Quoted in I09*:
Anyone can do a dystopia these days just by making a collage of newspaper headlines, but utopias are hard, and important, because we need to imagine what it might be like if we did things well enough to say to our kids, we did our best, this is about as good as it was when it was handed to us, take care of it and do better. Some kind of narrative vision of what we’re trying for as a civilization.
It’s a slim tradition since [Sir Thomas] More invented the word, but a very interesting one, and at certain points important: the Bellamy clubs after Edward Bellamy’s Looking Backward had a big impact on the Progressive movement in American politics, and H.G. Wells’s stubborn persistence in writing utopias over about fifty years (not his big sellers) conveyed the vision that got turned into the postwar order of social security and some kind of government-by-meritocracy.
So utopias have had effects in the real world. More recently I think Ecotopia by [Ernest] Callenbach had a big impact on how the hippie generation tried to live in the years after, building families and communities.
The general theme here, that we would benefit more from utopian fiction than from the other kind, is not just off base but dangerously wrong.
It lets off utopianism far too easy to say that it works less well than dystopian thinking to make society better. Without exaggerating, I could fairly say that utopian thinking sparked some of the worst things that humans have ever done. It is not even a debatable point. Communism started as a utopian ideal. Gated cults that commit mass suicide (or worse) nearly always stem from a utopian vision. In general the concept of utopia is one of the most efficient means ever found to get well-intentioned people to do awful things.
Fictional dreaming of dystopia is not just less dangerous, it has the polar opposite effect.
Think of the most influential fiction of the twentieth century. Can you remember one utopian work? 1984 and Animal Farm weave so deep in the western psyche that almost every criticism of government that doesn’t go straight to Hitler (that is to say, the effective ones) references Orwell instead. Ditto Lord of the Flies for group psychology. Brave New World looms over every discussion of science ethics since the year it was published. Maybe hippies cared about Ecotopia, but environmentalism has Silent Spring to thank. I read it part way through an ecology degree at an extremely liberal school, in 1998, and the book still punched me in the gut. Has the kook right attacked Edward Abbey lately? I doubt it. They love him just like they love Earth First! and the ELF and any other group that follows Callenbach’s utopian line of thought. If you want to know why the pollution lobby and their GOP pets still throw hate at a marine biologist who died in 1964, read her book. Fifty years later and it still changes minds.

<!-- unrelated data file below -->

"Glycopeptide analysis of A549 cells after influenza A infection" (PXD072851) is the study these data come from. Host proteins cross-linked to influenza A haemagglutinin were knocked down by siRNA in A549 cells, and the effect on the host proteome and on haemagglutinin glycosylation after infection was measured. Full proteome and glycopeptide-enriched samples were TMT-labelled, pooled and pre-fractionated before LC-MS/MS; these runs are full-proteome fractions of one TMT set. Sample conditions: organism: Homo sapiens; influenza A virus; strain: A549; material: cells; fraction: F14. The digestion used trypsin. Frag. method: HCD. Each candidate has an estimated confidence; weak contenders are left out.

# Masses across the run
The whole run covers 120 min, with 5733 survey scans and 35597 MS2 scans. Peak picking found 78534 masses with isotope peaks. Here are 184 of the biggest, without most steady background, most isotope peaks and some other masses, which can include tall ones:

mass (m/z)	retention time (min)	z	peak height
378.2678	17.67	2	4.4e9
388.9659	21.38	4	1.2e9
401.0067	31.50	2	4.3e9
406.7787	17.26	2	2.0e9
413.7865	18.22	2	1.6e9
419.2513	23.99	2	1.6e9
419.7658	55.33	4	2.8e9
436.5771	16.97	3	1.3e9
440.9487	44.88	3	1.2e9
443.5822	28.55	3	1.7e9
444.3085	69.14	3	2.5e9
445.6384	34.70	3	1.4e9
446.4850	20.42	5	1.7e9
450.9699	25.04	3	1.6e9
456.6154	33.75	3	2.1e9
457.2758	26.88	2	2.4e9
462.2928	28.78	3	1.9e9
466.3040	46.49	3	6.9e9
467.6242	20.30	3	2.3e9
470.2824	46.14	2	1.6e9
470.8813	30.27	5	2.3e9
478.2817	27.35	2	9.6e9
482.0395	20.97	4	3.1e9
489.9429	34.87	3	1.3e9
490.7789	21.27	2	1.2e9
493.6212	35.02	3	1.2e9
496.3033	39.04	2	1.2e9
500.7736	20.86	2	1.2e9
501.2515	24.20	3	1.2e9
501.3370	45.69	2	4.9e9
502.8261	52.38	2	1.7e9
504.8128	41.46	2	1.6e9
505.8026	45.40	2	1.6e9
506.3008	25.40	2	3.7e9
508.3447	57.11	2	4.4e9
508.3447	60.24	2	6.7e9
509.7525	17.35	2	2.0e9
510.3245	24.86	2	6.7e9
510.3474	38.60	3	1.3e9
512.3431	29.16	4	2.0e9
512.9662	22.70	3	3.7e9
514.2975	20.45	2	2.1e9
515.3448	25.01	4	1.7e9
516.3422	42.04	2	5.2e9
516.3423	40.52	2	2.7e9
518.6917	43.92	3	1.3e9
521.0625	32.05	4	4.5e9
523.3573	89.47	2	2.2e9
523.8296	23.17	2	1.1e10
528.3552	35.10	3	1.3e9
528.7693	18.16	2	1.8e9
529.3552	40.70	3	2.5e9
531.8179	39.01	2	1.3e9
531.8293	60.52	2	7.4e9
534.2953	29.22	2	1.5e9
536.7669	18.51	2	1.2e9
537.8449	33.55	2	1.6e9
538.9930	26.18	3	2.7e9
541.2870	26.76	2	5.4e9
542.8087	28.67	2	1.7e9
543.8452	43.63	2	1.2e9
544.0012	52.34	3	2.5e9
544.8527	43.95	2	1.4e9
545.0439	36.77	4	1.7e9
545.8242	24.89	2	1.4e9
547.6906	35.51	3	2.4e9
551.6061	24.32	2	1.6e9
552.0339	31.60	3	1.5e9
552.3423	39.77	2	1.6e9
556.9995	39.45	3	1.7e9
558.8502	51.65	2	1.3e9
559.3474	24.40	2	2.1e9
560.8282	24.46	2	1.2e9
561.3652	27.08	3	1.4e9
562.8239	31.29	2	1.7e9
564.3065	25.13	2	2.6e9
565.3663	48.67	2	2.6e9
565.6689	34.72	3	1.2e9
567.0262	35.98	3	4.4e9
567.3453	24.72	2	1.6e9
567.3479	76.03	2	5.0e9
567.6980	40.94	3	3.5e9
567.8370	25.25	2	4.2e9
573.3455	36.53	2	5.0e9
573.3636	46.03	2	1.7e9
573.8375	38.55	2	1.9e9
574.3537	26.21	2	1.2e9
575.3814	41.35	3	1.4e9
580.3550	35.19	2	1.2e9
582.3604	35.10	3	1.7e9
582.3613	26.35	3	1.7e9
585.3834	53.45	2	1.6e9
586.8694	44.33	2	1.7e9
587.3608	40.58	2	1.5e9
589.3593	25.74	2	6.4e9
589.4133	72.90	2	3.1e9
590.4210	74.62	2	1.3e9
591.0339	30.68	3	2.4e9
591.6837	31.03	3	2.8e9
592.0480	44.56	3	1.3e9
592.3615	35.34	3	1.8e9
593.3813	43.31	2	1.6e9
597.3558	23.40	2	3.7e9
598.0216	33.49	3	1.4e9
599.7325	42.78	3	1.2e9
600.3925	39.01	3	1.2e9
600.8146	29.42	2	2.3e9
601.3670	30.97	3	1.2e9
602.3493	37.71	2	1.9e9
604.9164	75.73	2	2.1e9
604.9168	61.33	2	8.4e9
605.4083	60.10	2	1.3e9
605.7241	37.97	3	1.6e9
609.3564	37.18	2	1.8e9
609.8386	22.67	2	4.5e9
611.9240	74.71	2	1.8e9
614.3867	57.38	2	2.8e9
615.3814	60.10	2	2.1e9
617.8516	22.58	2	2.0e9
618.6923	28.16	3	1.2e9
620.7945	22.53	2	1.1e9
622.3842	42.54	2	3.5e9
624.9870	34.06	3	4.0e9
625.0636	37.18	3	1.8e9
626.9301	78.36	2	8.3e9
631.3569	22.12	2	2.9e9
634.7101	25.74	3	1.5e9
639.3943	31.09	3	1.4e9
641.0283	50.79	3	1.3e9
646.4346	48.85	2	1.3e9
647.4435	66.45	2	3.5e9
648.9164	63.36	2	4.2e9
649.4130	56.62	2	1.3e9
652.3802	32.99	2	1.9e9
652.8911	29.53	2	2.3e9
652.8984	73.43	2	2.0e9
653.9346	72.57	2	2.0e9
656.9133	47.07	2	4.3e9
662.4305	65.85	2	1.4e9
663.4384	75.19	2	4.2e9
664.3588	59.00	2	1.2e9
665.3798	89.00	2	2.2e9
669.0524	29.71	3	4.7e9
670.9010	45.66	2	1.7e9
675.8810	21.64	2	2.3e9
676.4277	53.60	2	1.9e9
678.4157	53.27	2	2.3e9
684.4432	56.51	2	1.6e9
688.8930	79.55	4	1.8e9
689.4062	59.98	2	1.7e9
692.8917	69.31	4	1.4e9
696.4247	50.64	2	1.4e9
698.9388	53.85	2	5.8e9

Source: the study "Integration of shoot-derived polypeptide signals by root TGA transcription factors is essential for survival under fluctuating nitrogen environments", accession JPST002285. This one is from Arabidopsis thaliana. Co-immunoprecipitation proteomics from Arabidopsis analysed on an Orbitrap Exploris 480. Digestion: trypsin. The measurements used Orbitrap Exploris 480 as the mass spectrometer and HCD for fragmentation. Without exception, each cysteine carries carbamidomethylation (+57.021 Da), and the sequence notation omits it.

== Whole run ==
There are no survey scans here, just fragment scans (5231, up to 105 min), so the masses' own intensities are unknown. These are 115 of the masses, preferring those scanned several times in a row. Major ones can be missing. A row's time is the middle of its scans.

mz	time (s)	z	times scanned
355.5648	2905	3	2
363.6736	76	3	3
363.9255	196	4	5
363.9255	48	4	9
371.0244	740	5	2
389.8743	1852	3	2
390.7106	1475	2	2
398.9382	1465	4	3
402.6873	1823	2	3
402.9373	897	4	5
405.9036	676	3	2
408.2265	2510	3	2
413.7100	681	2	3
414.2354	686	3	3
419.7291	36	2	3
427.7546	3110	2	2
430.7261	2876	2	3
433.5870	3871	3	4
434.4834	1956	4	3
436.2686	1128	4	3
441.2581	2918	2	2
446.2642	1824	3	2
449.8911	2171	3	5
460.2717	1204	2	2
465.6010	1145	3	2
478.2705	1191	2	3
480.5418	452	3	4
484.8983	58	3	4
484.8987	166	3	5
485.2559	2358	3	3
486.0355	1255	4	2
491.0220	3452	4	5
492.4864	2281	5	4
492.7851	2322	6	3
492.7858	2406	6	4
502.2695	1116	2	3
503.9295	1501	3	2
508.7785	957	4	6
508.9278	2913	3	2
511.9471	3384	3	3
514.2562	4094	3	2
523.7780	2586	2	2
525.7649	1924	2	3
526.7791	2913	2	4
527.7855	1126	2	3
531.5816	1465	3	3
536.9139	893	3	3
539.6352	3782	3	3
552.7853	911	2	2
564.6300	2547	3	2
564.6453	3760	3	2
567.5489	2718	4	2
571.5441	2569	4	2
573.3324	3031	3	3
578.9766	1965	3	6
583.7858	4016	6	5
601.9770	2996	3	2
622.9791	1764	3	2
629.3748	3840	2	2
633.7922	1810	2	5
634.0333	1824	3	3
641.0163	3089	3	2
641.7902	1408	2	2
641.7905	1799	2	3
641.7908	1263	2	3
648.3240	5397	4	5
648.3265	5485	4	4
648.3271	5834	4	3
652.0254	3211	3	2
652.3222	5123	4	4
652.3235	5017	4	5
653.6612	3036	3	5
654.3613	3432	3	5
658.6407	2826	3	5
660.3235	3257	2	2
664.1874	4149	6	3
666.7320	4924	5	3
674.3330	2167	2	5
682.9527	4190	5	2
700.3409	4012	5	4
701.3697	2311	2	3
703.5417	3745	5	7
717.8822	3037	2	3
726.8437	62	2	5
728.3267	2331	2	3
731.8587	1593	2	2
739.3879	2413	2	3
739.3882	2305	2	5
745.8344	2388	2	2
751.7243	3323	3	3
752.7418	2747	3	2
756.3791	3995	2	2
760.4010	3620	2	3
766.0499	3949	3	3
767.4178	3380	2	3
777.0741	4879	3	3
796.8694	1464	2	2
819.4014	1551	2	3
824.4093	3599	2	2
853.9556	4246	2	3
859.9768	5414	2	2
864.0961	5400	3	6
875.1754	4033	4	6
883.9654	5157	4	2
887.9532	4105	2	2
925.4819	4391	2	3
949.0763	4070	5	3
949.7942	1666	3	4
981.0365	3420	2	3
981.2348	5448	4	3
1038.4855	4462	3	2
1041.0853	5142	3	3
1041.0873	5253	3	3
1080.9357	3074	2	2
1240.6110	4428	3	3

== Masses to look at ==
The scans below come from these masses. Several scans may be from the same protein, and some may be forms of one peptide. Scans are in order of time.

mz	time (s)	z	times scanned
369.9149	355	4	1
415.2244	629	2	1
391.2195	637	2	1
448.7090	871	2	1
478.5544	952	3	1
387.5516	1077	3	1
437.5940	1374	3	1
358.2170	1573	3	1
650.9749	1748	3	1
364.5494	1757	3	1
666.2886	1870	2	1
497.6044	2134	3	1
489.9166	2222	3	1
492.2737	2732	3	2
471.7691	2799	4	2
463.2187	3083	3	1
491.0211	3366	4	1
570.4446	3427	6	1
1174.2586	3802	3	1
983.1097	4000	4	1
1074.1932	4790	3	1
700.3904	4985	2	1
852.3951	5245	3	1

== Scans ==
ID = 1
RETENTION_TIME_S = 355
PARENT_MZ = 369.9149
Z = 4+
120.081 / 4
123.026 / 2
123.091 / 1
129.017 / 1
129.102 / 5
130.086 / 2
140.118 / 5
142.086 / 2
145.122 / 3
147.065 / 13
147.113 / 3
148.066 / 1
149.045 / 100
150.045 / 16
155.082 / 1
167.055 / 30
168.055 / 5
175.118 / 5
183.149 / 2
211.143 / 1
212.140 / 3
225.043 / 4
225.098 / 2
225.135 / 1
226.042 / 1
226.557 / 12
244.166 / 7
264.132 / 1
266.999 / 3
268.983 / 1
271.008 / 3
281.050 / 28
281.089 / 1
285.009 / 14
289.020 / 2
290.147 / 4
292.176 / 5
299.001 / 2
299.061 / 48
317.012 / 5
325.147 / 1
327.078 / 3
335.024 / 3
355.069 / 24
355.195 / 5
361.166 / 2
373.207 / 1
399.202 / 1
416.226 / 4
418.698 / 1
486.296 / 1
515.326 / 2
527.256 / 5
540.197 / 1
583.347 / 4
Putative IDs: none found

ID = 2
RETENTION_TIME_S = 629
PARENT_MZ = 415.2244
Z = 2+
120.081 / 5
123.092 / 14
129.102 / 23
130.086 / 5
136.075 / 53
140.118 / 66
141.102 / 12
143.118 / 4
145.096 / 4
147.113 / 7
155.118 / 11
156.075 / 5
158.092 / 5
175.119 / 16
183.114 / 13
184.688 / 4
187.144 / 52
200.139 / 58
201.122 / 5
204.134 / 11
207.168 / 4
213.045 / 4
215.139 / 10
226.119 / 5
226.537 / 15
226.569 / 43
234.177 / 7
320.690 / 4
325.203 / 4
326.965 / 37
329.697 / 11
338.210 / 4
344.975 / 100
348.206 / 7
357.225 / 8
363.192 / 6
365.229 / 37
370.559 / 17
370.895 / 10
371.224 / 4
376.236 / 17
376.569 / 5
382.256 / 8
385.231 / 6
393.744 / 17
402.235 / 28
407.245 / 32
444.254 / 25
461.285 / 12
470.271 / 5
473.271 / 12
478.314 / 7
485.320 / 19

Obviously this doesn’t mean that writers must shelve whatever book project or the world will end. On an average year the United States prints over 150,000 books. The UK prints over 100k more. Throw in the hundreds of thousands printed everywhere else and you have almost a million, save four or five, that people a century from now will never know existed.
It doesn’t bother me that Kim Robinson doesn’t roll with the dystopian cool kids. Admit it, zombies and Atwoodian parables and world-ending Emmerich movies are getting stale. The prob here is that Robinson took it one step further and justified his artistic (or commercial, whatever) decision with an academic argument that could not be more wrong if he took the truth and made a photographic negative.
(*) Although our current version of WP hides it for some reason, this is a link.